How I Wasted my Wait

To enter the Church of the Nativity, I went through the “door of humility.” It’s called that because you must bend low to fit through. Once inside, I found myself surrounded by people.


So. Many. People.

I’m not fond of crowds, and this church was HUGE and FULL. We were crammed into one section, waiting. Far ahead, I could see the doors we would eventually go through. Beyond those doors, there was another room.

More people.

More waiting.


Our guide was flabbergasted. Other than on Christmas Eve, he’d never seen a crowd like that. On that day, we’d planned lunch after the church visit and an earlier stop had us running behind. Still, the line had always moved quickly before, and we had other activities scheduled for the afternoon.

So we stayed.

We waited.

Everyone was talking about the wait, about being hungry, about the priests allowing certain people (some of them foreign diplomats and some of them pretty girls in short skirts) to skip the line and spend as much time as they wanted inside the cave believed to be the birthplace of Jesus.

I’m skeptical at the best of times, and I had plenty of time to be so over whatever this site was. Could it be the birthplace of Jesus? Absolutely. It quite likely is the birthplace, or very near it. But, by the time we made it through that first set of doors, my stomach was rumbling and my mind was picking apart every bit of that church. Even the priests chanting in the same language Jesus Himself spoke did not crack my shell. I was ready to get into that cave just so I could get out of that cave.

There were elderly women in our group, and we found ways to let them sit for periods without losing their place in line. I felt awful for them, but they kept good spirits. Better spirits than me, I’m ashamed to say.

At last, we reached the cave. There were priests rushing us through. Apparently, we were interfering with the start of their prayer service. They wanted us in and out.

People complained about being rushed.

We grumbled about moving too slow and then we grumbled about moving too fast.

I hit my knees in front of the star on the floor, but I didn’t know what it was. I leaned over, thinking the center of the marker was a hole. I started to put my eye to it, but it wasn’t a hole, just a marble circle. I touched it with my palm and then the priest was harshly urging me on.

I stumbled and looked around. People were stopping at a second place that turned out to be the manger, though it didn’t look like a manger. Pilgrims, over the centuries, kept stealing bits of it, so now it’s covered in marble to protect it. One lady laid her baby in the manger, and I missed seeing that. I missed it because I was distracted and confused about what was going on around me.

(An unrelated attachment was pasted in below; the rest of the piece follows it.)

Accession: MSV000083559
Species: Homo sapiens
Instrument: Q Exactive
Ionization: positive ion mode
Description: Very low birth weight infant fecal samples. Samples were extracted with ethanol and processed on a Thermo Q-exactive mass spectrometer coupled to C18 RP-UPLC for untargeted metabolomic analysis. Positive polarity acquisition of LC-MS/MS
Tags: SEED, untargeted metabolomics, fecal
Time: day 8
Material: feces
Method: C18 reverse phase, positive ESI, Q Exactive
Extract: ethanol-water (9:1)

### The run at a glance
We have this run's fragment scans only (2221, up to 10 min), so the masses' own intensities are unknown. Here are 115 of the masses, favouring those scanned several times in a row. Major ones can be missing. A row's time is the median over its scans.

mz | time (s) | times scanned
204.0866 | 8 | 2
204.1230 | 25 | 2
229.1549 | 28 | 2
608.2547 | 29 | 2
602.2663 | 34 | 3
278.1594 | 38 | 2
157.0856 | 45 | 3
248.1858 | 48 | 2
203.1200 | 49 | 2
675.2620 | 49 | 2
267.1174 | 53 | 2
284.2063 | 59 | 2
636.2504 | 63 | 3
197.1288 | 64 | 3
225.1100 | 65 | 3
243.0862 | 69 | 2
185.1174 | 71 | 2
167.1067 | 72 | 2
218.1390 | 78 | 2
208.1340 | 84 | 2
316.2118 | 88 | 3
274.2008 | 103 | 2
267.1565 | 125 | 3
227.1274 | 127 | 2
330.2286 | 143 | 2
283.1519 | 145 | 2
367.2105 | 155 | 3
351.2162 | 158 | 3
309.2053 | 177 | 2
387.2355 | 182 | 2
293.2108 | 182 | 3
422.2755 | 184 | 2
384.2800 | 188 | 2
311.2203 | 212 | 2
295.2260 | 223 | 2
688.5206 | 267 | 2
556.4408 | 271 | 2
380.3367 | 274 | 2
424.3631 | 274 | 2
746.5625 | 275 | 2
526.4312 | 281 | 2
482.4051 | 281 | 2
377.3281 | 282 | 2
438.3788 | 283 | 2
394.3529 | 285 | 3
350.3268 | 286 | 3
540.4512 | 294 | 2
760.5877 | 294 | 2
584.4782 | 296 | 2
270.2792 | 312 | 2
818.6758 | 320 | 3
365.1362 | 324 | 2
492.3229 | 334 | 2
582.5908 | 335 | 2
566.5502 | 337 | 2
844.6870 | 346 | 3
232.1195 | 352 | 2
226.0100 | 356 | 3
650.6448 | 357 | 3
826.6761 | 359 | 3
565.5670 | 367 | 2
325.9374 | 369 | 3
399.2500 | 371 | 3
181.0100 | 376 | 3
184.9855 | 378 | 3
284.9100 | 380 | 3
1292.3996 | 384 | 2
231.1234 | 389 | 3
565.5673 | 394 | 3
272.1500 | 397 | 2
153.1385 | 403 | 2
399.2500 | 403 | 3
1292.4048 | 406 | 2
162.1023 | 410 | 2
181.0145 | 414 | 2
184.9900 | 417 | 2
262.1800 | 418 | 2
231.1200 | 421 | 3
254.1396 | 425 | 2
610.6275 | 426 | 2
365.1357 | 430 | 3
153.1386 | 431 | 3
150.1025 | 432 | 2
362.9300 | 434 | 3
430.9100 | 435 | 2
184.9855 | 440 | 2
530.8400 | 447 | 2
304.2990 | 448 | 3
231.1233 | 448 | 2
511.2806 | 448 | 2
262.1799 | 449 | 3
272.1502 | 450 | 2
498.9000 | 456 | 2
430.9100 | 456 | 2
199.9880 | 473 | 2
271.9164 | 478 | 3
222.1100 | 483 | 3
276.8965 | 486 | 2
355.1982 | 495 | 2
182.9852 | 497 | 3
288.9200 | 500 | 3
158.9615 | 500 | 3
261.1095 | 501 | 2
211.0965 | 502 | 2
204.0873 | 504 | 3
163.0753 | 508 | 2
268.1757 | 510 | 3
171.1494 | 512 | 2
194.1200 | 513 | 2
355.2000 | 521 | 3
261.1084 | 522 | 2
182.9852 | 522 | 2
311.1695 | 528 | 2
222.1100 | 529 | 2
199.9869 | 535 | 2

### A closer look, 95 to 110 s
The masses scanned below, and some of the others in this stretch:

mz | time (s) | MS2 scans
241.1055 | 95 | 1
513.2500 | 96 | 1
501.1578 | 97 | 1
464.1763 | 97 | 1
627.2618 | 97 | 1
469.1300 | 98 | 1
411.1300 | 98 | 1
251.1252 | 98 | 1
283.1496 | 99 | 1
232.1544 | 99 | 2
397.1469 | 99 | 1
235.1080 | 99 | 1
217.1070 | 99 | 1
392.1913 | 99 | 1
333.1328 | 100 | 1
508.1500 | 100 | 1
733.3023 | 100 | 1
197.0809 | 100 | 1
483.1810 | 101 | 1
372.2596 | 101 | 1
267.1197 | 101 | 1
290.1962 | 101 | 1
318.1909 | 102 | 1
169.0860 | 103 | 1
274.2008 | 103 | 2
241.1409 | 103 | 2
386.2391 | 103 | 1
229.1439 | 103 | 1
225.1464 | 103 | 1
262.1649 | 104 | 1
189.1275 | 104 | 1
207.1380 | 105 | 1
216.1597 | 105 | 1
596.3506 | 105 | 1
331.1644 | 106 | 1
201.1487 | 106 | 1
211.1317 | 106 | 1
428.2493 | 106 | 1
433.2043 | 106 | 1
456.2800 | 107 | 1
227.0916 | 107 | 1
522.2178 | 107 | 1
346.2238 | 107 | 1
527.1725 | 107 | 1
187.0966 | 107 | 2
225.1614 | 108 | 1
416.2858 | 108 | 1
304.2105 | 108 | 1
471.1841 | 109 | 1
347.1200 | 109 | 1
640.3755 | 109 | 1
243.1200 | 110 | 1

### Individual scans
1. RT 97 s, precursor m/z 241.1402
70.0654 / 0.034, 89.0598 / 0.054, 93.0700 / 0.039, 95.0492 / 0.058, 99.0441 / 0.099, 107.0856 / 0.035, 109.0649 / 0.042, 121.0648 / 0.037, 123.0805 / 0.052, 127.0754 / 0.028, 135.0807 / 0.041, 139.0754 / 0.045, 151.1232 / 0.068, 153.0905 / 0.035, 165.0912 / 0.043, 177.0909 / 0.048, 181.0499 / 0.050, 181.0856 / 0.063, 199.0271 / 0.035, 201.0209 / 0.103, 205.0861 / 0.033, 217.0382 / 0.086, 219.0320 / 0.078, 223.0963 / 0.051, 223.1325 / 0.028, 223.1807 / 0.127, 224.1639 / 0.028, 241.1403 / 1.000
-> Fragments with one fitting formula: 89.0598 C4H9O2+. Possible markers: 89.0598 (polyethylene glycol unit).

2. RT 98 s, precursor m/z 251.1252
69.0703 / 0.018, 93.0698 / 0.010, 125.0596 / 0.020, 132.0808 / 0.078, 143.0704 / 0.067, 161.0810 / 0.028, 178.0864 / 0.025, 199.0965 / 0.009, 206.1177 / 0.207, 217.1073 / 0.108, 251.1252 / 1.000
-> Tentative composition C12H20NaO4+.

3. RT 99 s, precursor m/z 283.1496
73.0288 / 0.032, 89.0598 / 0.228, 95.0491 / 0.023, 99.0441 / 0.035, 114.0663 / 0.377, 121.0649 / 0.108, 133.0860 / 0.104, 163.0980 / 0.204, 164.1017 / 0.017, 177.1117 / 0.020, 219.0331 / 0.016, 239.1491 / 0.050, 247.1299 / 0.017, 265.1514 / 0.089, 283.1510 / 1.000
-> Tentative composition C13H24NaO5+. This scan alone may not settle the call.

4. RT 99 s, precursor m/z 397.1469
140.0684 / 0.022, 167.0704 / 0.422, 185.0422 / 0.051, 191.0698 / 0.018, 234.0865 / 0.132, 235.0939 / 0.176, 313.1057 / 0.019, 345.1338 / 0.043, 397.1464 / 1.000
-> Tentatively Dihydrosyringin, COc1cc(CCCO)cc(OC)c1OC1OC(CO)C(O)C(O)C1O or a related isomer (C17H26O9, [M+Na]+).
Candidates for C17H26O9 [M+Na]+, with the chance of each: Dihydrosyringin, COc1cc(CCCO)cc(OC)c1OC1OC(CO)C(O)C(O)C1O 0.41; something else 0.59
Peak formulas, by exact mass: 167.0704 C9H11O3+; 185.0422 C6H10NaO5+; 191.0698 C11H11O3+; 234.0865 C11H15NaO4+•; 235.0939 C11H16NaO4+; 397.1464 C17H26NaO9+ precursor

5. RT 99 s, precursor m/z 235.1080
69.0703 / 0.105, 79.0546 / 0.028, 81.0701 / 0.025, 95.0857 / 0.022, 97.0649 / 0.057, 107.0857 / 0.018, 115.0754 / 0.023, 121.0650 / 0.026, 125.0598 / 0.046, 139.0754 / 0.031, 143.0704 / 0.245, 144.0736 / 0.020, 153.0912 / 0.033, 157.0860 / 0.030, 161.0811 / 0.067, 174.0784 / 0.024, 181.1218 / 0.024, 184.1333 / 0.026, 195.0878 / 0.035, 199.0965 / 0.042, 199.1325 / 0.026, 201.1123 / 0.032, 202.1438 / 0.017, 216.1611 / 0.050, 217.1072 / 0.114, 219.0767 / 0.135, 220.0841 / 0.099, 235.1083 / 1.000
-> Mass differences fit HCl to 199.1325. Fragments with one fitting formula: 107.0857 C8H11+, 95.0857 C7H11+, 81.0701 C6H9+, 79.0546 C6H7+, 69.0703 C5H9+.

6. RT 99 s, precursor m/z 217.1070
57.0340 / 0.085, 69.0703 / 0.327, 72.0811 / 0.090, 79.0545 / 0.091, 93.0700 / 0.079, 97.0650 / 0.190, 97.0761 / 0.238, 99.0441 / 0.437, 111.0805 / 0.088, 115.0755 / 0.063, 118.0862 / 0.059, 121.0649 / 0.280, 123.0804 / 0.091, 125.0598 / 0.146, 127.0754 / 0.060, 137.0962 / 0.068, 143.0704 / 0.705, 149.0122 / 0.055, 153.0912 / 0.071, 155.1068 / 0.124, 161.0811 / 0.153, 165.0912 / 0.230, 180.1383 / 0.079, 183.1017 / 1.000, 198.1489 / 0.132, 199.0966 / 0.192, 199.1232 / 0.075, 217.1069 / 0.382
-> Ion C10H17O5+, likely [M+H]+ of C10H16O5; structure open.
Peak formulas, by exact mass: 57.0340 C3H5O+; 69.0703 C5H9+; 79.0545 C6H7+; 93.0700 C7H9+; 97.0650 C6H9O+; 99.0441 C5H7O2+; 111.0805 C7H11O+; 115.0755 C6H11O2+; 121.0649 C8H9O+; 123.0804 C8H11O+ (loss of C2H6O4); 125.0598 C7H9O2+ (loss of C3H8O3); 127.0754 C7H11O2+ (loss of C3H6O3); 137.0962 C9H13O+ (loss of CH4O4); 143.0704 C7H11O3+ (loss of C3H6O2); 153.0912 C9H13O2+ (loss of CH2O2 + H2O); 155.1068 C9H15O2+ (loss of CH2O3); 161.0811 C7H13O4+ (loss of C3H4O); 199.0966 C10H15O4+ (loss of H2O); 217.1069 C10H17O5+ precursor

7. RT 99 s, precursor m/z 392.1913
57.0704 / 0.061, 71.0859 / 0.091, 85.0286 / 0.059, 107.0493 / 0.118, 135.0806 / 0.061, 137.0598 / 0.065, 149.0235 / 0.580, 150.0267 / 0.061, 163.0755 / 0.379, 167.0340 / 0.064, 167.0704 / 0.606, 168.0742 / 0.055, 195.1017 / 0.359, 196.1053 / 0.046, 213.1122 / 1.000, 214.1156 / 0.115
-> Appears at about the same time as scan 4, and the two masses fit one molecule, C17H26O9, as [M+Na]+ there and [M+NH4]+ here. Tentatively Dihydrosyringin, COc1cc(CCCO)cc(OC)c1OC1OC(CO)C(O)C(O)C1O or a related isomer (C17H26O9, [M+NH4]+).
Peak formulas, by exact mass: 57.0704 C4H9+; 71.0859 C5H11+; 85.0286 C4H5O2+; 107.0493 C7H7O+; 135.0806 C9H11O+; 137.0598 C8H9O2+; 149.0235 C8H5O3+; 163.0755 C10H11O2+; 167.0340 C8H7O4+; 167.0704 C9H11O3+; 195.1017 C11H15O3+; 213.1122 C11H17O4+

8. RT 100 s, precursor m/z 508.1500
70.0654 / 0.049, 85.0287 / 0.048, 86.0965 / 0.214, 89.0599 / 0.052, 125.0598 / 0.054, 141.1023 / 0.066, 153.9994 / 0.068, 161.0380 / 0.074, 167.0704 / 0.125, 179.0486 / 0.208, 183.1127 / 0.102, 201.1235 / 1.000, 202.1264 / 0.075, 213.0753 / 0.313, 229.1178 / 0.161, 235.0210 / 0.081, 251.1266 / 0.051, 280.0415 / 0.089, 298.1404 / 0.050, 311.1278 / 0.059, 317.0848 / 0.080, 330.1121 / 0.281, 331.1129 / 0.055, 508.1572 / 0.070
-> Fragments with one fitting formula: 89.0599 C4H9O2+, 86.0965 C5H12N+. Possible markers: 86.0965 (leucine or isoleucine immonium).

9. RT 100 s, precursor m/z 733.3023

My husband had a deeply spiritual moment kneeling in that cave.

But I didn’t.

I am the one who loves Mary. I mean… I. Love. Mary. I’d just finished devoting an entire year to studying Mary. That church was supposed to have been MY moment. Instead, I felt like Mary chose my husband over me. I didn’t understand it.

But now I do.

The long wait? That was Advent. And I’d missed it.

I spent that time distracted. I let the hunger in my belly dictate the thoughts in my brain. I focused on the unfairness of the priests and all of the ways the experience differed from my expectations. Just like we spend Advent stressing over presents and travel and menus and parties, I spent that time distracted by worldly things.

I wasted my wait.

And then, suddenly, Christmas came too fast. I didn’t know what to do with the star and the marble and the people. Was that first Christmas night confusing for Mary too? Was she baffled by the angels and the shepherds and the crying infant in her arms? Did she spend her pregnancy distracted by what people thought and how she would survive and what to tell little Jesus when He asked about his Father?

Did Christmas come too fast for Mary?

I don’t know.[contextly_sidebar id=”FZbTBHKSTs6faKlAaeQ9KNO9Jf4IV4M9″]

But this year, I refuse to waste my Advent. I will not have expectations, and so I cannot be disappointed.

I can’t go back to that church anytime soon, but there’s a star marker in my life, and I can rest my hands there. I can lean forward each day and place my lips on the babe that was born inside of me, the Jesus who arrives again and again, offering every chance at serving Him.



*originally published on Middle Places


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